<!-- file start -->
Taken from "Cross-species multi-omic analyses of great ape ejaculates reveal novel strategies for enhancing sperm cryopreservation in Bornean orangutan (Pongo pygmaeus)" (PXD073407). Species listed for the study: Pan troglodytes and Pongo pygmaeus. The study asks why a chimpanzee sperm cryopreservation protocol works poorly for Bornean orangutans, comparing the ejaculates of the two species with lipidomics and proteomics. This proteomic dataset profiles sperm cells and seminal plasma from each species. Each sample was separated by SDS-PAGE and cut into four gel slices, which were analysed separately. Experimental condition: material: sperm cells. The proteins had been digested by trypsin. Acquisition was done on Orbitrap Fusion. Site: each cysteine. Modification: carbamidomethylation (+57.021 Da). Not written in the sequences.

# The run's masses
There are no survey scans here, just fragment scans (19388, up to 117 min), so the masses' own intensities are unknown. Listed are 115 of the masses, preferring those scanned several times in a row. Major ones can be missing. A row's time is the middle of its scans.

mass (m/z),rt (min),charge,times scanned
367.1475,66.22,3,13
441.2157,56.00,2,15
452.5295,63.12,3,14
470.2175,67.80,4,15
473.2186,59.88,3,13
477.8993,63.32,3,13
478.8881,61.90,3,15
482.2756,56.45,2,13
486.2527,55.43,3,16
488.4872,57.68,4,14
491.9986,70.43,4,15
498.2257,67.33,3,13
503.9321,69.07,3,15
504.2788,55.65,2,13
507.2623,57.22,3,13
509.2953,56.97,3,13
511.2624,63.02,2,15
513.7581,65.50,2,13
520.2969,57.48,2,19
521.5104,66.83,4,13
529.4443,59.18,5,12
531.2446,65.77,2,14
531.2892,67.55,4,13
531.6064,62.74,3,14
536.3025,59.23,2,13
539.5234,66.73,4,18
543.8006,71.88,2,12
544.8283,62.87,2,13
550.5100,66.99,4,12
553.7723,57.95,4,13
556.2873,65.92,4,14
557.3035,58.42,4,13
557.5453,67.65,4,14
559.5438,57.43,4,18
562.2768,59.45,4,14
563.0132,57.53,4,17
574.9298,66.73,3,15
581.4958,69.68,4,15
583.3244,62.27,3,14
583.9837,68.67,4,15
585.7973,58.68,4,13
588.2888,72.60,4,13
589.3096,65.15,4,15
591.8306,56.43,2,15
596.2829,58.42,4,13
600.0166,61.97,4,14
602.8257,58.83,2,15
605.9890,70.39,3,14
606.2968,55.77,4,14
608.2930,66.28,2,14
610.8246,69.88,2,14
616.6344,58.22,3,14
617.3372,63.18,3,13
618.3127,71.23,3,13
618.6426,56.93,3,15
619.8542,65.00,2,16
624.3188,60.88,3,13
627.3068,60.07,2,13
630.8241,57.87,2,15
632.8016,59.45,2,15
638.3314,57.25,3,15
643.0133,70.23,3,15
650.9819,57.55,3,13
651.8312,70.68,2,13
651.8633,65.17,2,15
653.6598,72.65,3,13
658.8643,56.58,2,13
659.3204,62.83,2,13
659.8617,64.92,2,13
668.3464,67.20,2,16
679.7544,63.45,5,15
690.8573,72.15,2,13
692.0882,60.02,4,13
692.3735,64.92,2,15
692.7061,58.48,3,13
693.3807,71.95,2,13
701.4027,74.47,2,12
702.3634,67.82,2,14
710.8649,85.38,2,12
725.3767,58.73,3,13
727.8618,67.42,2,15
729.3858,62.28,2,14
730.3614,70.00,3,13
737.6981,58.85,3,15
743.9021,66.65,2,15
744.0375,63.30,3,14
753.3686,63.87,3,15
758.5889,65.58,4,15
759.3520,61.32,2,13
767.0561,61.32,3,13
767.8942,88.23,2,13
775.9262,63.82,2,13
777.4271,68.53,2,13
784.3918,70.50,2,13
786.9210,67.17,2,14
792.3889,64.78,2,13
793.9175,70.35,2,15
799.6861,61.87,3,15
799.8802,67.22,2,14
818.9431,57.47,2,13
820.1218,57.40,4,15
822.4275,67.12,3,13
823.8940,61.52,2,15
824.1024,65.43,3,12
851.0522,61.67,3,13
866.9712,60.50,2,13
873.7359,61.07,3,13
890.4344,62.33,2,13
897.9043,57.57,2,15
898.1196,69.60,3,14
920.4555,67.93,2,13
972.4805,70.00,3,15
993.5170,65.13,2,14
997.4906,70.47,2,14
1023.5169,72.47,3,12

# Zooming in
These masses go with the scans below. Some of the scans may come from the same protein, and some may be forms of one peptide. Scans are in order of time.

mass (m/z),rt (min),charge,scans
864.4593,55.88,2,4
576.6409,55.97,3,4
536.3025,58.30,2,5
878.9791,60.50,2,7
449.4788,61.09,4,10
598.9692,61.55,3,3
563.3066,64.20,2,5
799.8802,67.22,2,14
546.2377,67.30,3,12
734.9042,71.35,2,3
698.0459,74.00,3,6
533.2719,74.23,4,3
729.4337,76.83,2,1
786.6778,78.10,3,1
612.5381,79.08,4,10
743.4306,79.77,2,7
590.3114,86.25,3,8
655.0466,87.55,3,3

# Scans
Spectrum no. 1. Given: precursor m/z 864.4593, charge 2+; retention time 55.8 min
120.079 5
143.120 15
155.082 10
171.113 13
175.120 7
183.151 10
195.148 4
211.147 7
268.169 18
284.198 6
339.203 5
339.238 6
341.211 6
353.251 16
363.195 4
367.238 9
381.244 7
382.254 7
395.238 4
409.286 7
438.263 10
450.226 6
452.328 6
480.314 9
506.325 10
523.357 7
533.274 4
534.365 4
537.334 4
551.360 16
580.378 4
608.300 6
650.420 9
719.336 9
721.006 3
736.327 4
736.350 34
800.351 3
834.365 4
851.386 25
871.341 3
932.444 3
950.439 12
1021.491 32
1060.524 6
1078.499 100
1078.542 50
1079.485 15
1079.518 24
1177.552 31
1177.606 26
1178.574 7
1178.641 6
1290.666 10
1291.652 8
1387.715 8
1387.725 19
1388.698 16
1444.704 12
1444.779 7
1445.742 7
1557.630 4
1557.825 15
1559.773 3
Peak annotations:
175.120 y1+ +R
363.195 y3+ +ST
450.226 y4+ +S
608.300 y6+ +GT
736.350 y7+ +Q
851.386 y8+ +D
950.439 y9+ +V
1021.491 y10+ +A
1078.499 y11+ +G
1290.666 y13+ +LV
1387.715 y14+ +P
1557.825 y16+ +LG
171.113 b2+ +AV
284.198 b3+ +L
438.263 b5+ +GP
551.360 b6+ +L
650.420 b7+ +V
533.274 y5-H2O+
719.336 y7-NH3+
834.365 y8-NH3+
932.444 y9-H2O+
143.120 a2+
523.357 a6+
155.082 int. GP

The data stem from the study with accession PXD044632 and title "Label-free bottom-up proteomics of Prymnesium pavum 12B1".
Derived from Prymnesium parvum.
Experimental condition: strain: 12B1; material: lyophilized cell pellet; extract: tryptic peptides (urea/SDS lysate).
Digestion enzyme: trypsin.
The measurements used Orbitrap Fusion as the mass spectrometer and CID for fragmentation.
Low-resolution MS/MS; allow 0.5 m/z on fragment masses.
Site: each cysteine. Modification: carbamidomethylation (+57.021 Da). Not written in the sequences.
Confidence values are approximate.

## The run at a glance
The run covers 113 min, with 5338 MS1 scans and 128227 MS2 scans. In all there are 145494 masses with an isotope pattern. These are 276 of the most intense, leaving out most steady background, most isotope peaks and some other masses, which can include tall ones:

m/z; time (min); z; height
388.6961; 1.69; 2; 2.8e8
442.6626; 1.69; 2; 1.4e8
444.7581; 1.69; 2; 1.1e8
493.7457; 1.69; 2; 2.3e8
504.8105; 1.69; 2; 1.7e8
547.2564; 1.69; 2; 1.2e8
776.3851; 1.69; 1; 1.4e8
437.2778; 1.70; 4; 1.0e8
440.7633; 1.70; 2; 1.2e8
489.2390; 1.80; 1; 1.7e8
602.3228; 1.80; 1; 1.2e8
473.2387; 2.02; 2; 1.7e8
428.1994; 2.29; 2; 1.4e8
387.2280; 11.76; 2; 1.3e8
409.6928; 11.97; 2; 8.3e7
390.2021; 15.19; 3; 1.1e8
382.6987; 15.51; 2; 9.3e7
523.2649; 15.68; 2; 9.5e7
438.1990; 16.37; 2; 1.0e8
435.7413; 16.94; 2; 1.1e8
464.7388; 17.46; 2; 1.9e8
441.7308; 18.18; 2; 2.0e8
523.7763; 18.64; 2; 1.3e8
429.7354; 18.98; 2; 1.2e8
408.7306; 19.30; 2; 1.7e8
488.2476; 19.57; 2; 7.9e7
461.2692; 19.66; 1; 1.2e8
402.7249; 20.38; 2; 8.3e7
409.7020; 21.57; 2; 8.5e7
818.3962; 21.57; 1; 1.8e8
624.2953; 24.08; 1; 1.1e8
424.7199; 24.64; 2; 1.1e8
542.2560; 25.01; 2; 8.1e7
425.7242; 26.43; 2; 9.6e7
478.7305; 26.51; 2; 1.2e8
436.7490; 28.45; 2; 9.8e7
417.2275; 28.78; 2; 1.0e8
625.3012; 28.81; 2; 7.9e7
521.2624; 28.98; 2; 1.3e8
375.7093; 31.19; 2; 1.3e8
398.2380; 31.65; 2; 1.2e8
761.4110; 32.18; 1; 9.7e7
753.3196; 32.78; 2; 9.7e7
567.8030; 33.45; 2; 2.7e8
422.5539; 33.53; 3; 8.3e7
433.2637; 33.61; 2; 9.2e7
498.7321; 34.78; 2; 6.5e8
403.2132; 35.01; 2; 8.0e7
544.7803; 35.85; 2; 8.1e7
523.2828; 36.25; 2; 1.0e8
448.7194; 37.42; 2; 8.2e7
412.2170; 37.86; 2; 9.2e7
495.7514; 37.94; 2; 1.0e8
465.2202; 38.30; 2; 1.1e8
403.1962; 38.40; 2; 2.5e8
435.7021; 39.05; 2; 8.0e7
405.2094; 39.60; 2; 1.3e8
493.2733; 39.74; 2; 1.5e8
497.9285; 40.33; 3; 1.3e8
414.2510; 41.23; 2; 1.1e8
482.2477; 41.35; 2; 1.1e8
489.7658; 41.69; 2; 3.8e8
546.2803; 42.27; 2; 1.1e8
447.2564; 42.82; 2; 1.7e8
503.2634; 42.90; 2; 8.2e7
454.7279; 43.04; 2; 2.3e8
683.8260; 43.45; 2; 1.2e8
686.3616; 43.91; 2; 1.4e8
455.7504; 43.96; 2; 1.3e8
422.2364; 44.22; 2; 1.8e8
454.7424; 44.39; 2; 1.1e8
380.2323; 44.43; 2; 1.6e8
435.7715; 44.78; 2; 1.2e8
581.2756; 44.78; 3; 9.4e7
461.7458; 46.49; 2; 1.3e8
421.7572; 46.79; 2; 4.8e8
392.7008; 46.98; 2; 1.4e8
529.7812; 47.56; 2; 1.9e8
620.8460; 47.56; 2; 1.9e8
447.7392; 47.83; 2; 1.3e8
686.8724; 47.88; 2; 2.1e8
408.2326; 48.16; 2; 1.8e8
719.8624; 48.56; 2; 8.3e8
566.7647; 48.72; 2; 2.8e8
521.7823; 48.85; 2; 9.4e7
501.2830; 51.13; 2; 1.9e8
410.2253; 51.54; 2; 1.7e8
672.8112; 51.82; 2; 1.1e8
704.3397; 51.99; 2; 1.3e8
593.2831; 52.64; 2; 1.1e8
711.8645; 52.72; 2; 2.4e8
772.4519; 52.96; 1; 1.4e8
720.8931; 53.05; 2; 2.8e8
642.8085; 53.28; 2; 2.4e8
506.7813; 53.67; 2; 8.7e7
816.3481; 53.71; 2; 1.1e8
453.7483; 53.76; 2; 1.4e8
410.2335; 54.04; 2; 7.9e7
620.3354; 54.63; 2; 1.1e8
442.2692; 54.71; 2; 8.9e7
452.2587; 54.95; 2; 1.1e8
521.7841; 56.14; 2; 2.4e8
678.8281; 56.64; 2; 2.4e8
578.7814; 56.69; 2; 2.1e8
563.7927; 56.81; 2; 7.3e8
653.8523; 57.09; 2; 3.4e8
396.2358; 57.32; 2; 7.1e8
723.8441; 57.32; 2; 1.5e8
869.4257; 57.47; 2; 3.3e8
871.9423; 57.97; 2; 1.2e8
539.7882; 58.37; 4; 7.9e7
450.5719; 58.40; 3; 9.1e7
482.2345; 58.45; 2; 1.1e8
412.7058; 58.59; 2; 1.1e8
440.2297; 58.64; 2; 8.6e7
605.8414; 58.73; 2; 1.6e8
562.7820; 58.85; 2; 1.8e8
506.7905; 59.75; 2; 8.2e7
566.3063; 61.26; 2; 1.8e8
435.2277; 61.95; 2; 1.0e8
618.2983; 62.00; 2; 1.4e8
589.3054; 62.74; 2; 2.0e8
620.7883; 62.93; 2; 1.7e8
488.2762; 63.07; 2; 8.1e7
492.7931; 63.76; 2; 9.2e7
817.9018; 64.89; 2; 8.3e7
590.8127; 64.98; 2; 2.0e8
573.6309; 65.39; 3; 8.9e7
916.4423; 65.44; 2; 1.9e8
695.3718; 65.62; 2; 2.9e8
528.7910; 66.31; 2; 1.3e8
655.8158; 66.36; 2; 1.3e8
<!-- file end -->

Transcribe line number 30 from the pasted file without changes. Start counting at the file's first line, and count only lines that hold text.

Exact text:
539.5234,66.73,4,18